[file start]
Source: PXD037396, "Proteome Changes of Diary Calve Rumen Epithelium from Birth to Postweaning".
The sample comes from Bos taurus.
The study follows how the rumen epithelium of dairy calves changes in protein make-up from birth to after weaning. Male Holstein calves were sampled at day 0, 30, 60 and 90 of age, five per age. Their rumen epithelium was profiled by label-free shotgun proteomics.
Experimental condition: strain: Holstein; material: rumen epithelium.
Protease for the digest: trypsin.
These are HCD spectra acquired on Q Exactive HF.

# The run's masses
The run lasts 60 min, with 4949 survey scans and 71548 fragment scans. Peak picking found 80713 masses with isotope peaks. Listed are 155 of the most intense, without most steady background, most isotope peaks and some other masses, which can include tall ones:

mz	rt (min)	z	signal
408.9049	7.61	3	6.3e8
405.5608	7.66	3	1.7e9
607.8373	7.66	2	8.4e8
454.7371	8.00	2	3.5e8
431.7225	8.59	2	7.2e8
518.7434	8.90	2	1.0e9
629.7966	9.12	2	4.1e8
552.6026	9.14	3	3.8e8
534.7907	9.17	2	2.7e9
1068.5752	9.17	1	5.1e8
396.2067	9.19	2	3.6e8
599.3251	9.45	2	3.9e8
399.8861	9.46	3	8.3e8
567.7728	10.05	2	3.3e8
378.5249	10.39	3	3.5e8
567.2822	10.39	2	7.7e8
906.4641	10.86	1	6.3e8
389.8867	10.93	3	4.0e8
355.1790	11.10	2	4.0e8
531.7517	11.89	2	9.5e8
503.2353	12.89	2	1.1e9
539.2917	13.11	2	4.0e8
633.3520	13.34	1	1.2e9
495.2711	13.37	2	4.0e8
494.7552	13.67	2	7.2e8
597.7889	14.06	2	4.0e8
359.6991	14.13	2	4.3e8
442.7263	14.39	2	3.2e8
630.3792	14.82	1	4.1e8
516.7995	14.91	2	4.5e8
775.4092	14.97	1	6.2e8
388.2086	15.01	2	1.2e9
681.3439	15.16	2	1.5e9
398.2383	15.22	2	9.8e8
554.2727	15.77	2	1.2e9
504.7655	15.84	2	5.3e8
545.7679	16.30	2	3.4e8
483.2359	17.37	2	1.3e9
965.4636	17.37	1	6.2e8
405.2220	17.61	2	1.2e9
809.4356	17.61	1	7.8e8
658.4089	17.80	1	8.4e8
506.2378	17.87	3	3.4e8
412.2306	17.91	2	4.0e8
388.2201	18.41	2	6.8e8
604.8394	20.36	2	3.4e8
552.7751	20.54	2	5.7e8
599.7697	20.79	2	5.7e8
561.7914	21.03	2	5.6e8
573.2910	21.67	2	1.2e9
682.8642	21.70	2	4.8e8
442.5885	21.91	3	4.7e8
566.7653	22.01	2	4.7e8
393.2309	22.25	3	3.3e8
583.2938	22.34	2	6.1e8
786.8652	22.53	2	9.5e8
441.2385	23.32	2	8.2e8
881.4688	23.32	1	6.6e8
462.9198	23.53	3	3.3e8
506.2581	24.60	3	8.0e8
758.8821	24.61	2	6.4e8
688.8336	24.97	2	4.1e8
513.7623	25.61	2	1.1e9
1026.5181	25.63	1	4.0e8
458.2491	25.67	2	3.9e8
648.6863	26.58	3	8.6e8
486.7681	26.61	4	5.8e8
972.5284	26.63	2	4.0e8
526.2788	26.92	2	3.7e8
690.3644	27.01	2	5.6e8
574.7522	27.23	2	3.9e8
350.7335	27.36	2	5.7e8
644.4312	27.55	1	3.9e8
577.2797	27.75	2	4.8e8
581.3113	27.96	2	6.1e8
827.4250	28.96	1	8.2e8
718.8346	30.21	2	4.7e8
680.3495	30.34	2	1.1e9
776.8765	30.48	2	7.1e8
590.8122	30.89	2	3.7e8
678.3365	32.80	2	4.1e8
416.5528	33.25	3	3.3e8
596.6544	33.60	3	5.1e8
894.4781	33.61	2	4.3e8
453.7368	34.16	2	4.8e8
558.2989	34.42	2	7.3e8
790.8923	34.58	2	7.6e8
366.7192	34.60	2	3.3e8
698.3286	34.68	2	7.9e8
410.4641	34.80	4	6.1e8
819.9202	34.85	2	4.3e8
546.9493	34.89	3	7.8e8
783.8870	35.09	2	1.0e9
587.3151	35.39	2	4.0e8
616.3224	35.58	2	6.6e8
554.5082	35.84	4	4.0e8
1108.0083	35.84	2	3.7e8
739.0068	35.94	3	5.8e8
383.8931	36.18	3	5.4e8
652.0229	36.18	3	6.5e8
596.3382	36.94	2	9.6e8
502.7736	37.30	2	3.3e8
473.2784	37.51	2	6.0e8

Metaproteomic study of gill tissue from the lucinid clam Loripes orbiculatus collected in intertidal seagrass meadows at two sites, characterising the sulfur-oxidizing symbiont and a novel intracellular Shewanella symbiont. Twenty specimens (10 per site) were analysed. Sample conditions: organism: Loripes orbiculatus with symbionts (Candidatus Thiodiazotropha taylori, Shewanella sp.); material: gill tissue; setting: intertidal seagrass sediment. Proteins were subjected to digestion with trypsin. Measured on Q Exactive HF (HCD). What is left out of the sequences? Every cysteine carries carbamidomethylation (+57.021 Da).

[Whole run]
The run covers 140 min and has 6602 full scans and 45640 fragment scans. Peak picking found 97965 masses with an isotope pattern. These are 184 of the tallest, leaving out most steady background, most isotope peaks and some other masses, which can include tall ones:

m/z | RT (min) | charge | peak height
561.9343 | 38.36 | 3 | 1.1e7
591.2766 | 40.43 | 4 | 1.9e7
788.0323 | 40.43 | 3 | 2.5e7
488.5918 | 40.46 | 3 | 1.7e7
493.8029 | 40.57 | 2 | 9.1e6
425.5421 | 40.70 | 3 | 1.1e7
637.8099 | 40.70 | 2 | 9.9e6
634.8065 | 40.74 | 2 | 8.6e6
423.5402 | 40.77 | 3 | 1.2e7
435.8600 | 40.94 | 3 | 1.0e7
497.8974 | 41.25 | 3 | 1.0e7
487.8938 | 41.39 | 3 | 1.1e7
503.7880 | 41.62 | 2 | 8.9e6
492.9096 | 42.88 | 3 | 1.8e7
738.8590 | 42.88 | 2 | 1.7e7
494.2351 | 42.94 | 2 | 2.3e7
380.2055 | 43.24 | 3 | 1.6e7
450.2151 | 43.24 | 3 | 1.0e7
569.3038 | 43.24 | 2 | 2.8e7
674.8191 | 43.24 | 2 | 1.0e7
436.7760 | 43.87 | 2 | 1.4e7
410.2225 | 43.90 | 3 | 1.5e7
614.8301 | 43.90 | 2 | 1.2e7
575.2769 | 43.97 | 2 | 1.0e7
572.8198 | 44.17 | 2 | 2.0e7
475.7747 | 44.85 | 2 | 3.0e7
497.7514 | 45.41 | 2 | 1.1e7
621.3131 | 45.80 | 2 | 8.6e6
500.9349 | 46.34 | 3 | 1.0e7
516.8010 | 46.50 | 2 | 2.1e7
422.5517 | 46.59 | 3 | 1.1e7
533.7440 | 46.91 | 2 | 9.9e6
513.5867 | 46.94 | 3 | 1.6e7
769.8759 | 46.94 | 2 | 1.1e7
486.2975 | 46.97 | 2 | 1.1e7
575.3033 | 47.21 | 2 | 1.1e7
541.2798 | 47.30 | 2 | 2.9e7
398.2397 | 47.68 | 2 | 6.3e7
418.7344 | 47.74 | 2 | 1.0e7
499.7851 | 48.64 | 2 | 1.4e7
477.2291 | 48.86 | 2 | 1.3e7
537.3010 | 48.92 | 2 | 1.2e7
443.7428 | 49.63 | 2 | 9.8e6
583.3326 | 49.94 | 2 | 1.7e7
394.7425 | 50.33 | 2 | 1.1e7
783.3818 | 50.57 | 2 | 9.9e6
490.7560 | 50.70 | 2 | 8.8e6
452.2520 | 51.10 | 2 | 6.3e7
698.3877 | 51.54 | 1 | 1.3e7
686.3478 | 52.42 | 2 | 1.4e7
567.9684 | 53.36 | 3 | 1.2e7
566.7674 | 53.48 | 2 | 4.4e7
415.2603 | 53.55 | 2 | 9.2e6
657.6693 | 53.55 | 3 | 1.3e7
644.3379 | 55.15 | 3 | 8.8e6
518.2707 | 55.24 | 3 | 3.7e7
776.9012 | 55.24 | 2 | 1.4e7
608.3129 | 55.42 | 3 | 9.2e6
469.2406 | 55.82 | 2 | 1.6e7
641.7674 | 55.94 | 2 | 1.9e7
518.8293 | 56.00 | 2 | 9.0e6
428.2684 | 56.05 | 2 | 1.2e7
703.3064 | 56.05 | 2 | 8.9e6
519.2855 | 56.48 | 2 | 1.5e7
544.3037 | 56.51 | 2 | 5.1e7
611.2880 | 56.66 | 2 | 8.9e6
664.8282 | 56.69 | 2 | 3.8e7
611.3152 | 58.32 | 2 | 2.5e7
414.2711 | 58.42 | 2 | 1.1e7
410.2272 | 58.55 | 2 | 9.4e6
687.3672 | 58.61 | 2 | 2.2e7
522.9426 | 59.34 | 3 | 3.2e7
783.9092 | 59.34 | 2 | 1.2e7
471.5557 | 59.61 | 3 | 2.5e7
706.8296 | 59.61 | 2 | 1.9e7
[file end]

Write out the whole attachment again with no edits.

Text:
Source: PXD037396, "Proteome Changes of Diary Calve Rumen Epithelium from Birth to Postweaning".
The sample comes from Bos taurus.
The study follows how the rumen epithelium of dairy calves changes in protein make-up from birth to after weaning. Male Holstein calves were sampled at day 0, 30, 60 and 90 of age, five per age. Their rumen epithelium was profiled by label-free shotgun proteomics.
Experimental condition: strain: Holstein; material: rumen epithelium.
Protease for the digest: trypsin.
These are HCD spectra acquired on Q Exactive HF.

# The run's masses
The run lasts 60 min, with 4949 survey scans and 71548 fragment scans. Peak picking found 80713 masses with isotope peaks. Listed are 155 of the most intense, without most steady background, most isotope peaks and some other masses, which can include tall ones:

mz	rt (min)	z	signal
408.9049	7.61	3	6.3e8
405.5608	7.66	3	1.7e9
607.8373	7.66	2	8.4e8
454.7371	8.00	2	3.5e8
431.7225	8.59	2	7.2e8
518.7434	8.90	2	1.0e9
629.7966	9.12	2	4.1e8
552.6026	9.14	3	3.8e8
534.7907	9.17	2	2.7e9
1068.5752	9.17	1	5.1e8
396.2067	9.19	2	3.6e8
599.3251	9.45	2	3.9e8
399.8861	9.46	3	8.3e8
567.7728	10.05	2	3.3e8
378.5249	10.39	3	3.5e8
567.2822	10.39	2	7.7e8
906.4641	10.86	1	6.3e8
389.8867	10.93	3	4.0e8
355.1790	11.10	2	4.0e8
531.7517	11.89	2	9.5e8
503.2353	12.89	2	1.1e9
539.2917	13.11	2	4.0e8
633.3520	13.34	1	1.2e9
495.2711	13.37	2	4.0e8
494.7552	13.67	2	7.2e8
597.7889	14.06	2	4.0e8
359.6991	14.13	2	4.3e8
442.7263	14.39	2	3.2e8
630.3792	14.82	1	4.1e8
516.7995	14.91	2	4.5e8
775.4092	14.97	1	6.2e8
388.2086	15.01	2	1.2e9
681.3439	15.16	2	1.5e9
398.2383	15.22	2	9.8e8
554.2727	15.77	2	1.2e9
504.7655	15.84	2	5.3e8
545.7679	16.30	2	3.4e8
483.2359	17.37	2	1.3e9
965.4636	17.37	1	6.2e8
405.2220	17.61	2	1.2e9
809.4356	17.61	1	7.8e8
658.4089	17.80	1	8.4e8
506.2378	17.87	3	3.4e8
412.2306	17.91	2	4.0e8
388.2201	18.41	2	6.8e8
604.8394	20.36	2	3.4e8
552.7751	20.54	2	5.7e8
599.7697	20.79	2	5.7e8
561.7914	21.03	2	5.6e8
573.2910	21.67	2	1.2e9
682.8642	21.70	2	4.8e8
442.5885	21.91	3	4.7e8
566.7653	22.01	2	4.7e8
393.2309	22.25	3	3.3e8
583.2938	22.34	2	6.1e8
786.8652	22.53	2	9.5e8
441.2385	23.32	2	8.2e8
881.4688	23.32	1	6.6e8
462.9198	23.53	3	3.3e8
506.2581	24.60	3	8.0e8
758.8821	24.61	2	6.4e8
688.8336	24.97	2	4.1e8
513.7623	25.61	2	1.1e9
1026.5181	25.63	1	4.0e8
458.2491	25.67	2	3.9e8
648.6863	26.58	3	8.6e8
486.7681	26.61	4	5.8e8
972.5284	26.63	2	4.0e8
526.2788	26.92	2	3.7e8
690.3644	27.01	2	5.6e8
574.7522	27.23	2	3.9e8
350.7335	27.36	2	5.7e8
644.4312	27.55	1	3.9e8
577.2797	27.75	2	4.8e8
581.3113	27.96	2	6.1e8
827.4250	28.96	1	8.2e8
718.8346	30.21	2	4.7e8
680.3495	30.34	2	1.1e9
776.8765	30.48	2	7.1e8
590.8122	30.89	2	3.7e8
678.3365	32.80	2	4.1e8
416.5528	33.25	3	3.3e8
596.6544	33.60	3	5.1e8
894.4781	33.61	2	4.3e8
453.7368	34.16	2	4.8e8
558.2989	34.42	2	7.3e8
790.8923	34.58	2	7.6e8
366.7192	34.60	2	3.3e8
698.3286	34.68	2	7.9e8
410.4641	34.80	4	6.1e8
819.9202	34.85	2	4.3e8
546.9493	34.89	3	7.8e8
783.8870	35.09	2	1.0e9
587.3151	35.39	2	4.0e8
616.3224	35.58	2	6.6e8
554.5082	35.84	4	4.0e8
1108.0083	35.84	2	3.7e8
739.0068	35.94	3	5.8e8
383.8931	36.18	3	5.4e8
652.0229	36.18	3	6.5e8
596.3382	36.94	2	9.6e8
502.7736	37.30	2	3.3e8
473.2784	37.51	2	6.0e8

Metaproteomic study of gill tissue from the lucinid clam Loripes orbiculatus collected in intertidal seagrass meadows at two sites, characterising the sulfur-oxidizing symbiont and a novel intracellular Shewanella symbiont. Twenty specimens (10 per site) were analysed. Sample conditions: organism: Loripes orbiculatus with symbionts (Candidatus Thiodiazotropha taylori, Shewanella sp.); material: gill tissue; setting: intertidal seagrass sediment. Proteins were subjected to digestion with trypsin. Measured on Q Exactive HF (HCD). What is left out of the sequences? Every cysteine carries carbamidomethylation (+57.021 Da).

[Whole run]
The run covers 140 min and has 6602 full scans and 45640 fragment scans. Peak picking found 97965 masses with an isotope pattern. These are 184 of the tallest, leaving out most steady background, most isotope peaks and some other masses, which can include tall ones:

m/z | RT (min) | charge | peak height
561.9343 | 38.36 | 3 | 1.1e7
591.2766 | 40.43 | 4 | 1.9e7
788.0323 | 40.43 | 3 | 2.5e7
488.5918 | 40.46 | 3 | 1.7e7
493.8029 | 40.57 | 2 | 9.1e6
425.5421 | 40.70 | 3 | 1.1e7
637.8099 | 40.70 | 2 | 9.9e6
634.8065 | 40.74 | 2 | 8.6e6
423.5402 | 40.77 | 3 | 1.2e7
435.8600 | 40.94 | 3 | 1.0e7
497.8974 | 41.25 | 3 | 1.0e7
487.8938 | 41.39 | 3 | 1.1e7
503.7880 | 41.62 | 2 | 8.9e6
492.9096 | 42.88 | 3 | 1.8e7
738.8590 | 42.88 | 2 | 1.7e7
494.2351 | 42.94 | 2 | 2.3e7
380.2055 | 43.24 | 3 | 1.6e7
450.2151 | 43.24 | 3 | 1.0e7
569.3038 | 43.24 | 2 | 2.8e7
674.8191 | 43.24 | 2 | 1.0e7
436.7760 | 43.87 | 2 | 1.4e7
410.2225 | 43.90 | 3 | 1.5e7
614.8301 | 43.90 | 2 | 1.2e7
575.2769 | 43.97 | 2 | 1.0e7
572.8198 | 44.17 | 2 | 2.0e7
475.7747 | 44.85 | 2 | 3.0e7
497.7514 | 45.41 | 2 | 1.1e7
621.3131 | 45.80 | 2 | 8.6e6
500.9349 | 46.34 | 3 | 1.0e7
516.8010 | 46.50 | 2 | 2.1e7
422.5517 | 46.59 | 3 | 1.1e7
533.7440 | 46.91 | 2 | 9.9e6
513.5867 | 46.94 | 3 | 1.6e7
769.8759 | 46.94 | 2 | 1.1e7
486.2975 | 46.97 | 2 | 1.1e7
575.3033 | 47.21 | 2 | 1.1e7
541.2798 | 47.30 | 2 | 2.9e7
398.2397 | 47.68 | 2 | 6.3e7
418.7344 | 47.74 | 2 | 1.0e7
499.7851 | 48.64 | 2 | 1.4e7
477.2291 | 48.86 | 2 | 1.3e7
537.3010 | 48.92 | 2 | 1.2e7
443.7428 | 49.63 | 2 | 9.8e6
583.3326 | 49.94 | 2 | 1.7e7
394.7425 | 50.33 | 2 | 1.1e7
783.3818 | 50.57 | 2 | 9.9e6
490.7560 | 50.70 | 2 | 8.8e6
452.2520 | 51.10 | 2 | 6.3e7
698.3877 | 51.54 | 1 | 1.3e7
686.3478 | 52.42 | 2 | 1.4e7
567.9684 | 53.36 | 3 | 1.2e7
566.7674 | 53.48 | 2 | 4.4e7
415.2603 | 53.55 | 2 | 9.2e6
657.6693 | 53.55 | 3 | 1.3e7
644.3379 | 55.15 | 3 | 8.8e6
518.2707 | 55.24 | 3 | 3.7e7
776.9012 | 55.24 | 2 | 1.4e7
608.3129 | 55.42 | 3 | 9.2e6
469.2406 | 55.82 | 2 | 1.6e7
641.7674 | 55.94 | 2 | 1.9e7
518.8293 | 56.00 | 2 | 9.0e6
428.2684 | 56.05 | 2 | 1.2e7
703.3064 | 56.05 | 2 | 8.9e6
519.2855 | 56.48 | 2 | 1.5e7
544.3037 | 56.51 | 2 | 5.1e7
611.2880 | 56.66 | 2 | 8.9e6
664.8282 | 56.69 | 2 | 3.8e7
611.3152 | 58.32 | 2 | 2.5e7
414.2711 | 58.42 | 2 | 1.1e7
410.2272 | 58.55 | 2 | 9.4e6
687.3672 | 58.61 | 2 | 2.2e7
522.9426 | 59.34 | 3 | 3.2e7
783.9092 | 59.34 | 2 | 1.2e7
471.5557 | 59.61 | 3 | 2.5e7
706.8296 | 59.61 | 2 | 1.9e7